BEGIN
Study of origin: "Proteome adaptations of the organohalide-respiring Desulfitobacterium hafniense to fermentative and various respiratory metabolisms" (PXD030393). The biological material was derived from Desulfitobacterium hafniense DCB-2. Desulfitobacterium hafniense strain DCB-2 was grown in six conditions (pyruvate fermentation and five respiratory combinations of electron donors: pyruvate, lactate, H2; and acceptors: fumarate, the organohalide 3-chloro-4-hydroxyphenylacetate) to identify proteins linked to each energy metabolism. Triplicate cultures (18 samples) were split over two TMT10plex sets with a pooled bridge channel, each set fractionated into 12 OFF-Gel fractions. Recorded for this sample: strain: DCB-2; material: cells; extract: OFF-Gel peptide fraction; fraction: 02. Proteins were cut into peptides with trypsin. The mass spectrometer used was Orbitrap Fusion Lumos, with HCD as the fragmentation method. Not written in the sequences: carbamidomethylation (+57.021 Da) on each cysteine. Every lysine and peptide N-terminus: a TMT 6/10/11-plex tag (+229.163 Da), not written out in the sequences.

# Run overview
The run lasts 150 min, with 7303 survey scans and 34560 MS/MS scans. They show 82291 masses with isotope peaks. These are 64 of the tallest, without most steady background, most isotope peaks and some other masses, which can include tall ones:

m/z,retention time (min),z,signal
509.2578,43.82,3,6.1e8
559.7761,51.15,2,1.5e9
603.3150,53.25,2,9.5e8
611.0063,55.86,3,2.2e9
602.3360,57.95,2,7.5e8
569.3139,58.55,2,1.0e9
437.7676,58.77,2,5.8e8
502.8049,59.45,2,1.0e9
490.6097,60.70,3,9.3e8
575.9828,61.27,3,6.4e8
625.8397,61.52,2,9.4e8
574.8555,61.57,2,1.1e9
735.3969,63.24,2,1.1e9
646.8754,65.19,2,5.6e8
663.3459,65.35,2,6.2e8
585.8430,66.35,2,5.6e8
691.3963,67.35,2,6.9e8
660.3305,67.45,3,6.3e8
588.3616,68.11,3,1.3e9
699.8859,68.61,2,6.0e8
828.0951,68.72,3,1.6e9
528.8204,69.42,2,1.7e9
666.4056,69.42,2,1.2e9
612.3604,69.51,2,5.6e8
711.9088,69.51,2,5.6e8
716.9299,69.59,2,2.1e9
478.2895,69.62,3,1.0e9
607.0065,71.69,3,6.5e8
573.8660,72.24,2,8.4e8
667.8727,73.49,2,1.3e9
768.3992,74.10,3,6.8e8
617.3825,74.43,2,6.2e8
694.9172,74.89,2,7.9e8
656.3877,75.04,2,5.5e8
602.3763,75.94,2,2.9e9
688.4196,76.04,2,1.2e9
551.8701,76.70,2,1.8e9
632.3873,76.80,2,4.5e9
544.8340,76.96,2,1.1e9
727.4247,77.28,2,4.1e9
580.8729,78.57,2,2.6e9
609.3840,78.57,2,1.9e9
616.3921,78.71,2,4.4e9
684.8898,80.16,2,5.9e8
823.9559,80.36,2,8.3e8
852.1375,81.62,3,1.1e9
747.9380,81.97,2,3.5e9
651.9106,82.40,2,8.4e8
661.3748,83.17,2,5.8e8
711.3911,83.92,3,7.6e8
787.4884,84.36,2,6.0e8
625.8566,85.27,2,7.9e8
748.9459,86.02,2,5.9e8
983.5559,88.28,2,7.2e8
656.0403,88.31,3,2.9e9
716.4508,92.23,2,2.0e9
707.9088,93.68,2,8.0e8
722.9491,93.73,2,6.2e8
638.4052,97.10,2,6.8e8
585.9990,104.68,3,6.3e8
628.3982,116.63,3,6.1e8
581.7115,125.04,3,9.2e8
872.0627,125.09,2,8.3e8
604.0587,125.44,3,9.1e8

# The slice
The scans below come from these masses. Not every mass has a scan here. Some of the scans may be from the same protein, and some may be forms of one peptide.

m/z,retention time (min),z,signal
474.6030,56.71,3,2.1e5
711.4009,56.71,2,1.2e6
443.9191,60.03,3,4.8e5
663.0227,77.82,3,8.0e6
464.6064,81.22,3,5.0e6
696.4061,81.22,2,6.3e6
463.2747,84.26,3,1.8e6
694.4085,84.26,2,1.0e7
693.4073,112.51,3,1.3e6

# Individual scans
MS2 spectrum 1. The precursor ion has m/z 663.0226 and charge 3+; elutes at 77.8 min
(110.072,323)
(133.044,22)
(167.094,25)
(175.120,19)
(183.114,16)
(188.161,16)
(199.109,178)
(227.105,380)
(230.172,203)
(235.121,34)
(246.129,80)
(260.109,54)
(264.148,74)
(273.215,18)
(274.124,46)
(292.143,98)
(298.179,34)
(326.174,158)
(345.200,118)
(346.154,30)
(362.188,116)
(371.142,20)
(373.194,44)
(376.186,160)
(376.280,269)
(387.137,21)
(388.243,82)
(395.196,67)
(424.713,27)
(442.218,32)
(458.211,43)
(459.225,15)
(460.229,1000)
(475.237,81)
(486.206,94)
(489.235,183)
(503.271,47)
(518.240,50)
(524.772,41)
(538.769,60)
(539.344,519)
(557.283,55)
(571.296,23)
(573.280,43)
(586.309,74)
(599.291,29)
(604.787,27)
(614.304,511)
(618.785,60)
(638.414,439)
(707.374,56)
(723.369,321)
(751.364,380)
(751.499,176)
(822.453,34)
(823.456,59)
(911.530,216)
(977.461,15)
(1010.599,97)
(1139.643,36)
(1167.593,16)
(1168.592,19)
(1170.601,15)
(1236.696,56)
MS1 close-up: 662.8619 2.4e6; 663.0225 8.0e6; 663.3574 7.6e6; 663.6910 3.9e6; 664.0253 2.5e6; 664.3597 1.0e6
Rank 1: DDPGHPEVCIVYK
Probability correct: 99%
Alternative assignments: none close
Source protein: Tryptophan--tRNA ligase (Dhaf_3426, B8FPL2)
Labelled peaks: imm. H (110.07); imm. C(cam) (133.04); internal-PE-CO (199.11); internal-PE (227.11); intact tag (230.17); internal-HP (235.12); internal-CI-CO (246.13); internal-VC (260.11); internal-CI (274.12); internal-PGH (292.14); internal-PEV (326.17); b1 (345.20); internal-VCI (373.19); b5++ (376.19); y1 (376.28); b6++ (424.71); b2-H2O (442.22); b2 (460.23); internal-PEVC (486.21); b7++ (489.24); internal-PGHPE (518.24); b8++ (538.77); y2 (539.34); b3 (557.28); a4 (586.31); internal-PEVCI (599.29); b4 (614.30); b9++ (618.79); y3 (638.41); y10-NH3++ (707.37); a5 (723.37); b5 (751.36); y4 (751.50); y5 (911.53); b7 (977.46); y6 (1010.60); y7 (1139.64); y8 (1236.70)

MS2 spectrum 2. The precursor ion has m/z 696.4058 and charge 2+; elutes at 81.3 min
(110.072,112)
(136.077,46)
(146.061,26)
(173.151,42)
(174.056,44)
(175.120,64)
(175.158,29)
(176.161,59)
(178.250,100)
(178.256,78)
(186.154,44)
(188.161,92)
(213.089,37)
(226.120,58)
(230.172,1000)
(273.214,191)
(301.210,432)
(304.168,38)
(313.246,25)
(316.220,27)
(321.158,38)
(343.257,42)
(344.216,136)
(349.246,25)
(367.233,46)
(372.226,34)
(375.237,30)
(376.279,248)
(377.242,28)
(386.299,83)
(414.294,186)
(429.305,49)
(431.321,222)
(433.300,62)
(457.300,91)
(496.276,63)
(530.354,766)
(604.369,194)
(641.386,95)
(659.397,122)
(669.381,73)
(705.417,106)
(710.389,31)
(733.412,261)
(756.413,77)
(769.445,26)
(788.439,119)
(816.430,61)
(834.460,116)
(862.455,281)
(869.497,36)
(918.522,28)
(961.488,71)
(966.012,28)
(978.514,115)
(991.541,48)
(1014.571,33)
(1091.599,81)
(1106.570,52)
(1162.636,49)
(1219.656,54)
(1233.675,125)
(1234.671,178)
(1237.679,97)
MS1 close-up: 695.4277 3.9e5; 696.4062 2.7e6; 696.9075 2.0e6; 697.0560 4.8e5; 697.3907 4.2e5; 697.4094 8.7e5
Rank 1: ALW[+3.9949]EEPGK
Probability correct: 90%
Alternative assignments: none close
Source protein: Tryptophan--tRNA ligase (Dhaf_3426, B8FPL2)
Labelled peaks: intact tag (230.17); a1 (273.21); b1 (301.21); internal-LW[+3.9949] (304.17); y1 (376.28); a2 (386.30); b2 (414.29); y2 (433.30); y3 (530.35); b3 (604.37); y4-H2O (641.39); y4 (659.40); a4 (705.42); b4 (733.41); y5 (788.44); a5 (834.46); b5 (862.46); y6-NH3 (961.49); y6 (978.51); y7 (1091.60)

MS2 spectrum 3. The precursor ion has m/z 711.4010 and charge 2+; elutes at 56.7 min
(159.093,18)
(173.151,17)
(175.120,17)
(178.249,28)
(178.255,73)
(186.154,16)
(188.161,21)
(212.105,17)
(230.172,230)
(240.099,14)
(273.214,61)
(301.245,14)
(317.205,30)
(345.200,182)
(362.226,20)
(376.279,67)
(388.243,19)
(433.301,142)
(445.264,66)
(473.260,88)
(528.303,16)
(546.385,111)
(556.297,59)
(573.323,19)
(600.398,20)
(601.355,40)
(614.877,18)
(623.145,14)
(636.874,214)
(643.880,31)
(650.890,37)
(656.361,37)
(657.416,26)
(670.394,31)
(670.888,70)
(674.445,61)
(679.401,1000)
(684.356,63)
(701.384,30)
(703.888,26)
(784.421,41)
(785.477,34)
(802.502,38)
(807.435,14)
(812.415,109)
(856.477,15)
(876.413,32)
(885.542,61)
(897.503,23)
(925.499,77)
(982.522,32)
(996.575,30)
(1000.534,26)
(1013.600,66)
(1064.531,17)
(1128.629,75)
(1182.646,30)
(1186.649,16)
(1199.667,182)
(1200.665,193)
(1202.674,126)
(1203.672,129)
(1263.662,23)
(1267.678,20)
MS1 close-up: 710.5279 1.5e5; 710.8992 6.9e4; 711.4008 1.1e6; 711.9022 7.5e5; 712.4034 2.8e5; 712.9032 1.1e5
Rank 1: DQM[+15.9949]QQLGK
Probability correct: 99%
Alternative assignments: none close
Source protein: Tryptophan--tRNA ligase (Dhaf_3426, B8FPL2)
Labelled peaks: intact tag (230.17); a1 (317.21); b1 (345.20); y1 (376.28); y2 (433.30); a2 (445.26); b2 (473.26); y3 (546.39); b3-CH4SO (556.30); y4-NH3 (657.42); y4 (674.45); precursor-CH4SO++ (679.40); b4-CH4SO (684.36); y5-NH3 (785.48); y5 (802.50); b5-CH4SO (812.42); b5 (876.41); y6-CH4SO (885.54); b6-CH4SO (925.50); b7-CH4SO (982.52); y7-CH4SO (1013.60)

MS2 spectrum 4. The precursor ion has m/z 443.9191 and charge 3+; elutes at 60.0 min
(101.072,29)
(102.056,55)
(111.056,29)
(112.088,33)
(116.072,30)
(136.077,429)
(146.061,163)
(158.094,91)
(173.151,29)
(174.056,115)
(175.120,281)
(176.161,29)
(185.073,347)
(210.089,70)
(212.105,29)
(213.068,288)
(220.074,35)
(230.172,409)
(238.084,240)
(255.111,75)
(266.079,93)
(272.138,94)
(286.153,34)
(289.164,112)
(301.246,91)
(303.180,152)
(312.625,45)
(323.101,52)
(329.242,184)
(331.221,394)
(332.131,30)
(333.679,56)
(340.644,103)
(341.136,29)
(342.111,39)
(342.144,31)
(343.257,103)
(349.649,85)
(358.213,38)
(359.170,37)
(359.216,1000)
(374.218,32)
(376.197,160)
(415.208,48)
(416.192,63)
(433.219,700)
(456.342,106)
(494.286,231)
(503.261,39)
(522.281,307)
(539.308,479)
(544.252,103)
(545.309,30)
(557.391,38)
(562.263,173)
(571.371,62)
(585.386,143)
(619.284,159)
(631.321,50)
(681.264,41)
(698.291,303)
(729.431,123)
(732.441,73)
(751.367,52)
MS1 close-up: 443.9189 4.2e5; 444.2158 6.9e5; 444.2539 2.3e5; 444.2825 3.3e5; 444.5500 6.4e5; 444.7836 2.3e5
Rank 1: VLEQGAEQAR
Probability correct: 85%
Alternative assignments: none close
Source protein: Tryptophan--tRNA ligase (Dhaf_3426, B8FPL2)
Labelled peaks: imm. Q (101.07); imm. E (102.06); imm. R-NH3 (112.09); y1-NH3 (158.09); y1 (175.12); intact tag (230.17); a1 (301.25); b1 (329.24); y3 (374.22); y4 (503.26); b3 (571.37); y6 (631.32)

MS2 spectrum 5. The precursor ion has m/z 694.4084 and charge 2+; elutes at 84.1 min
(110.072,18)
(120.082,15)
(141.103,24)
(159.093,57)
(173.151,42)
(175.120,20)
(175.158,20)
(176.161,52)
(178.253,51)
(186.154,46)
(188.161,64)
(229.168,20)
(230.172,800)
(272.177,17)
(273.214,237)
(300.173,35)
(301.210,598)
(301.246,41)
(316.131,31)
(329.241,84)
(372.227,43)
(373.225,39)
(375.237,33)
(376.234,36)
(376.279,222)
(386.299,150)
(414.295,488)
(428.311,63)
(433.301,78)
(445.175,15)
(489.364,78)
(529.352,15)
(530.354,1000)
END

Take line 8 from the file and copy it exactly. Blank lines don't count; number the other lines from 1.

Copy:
611.0063,55.86,3,2.2e9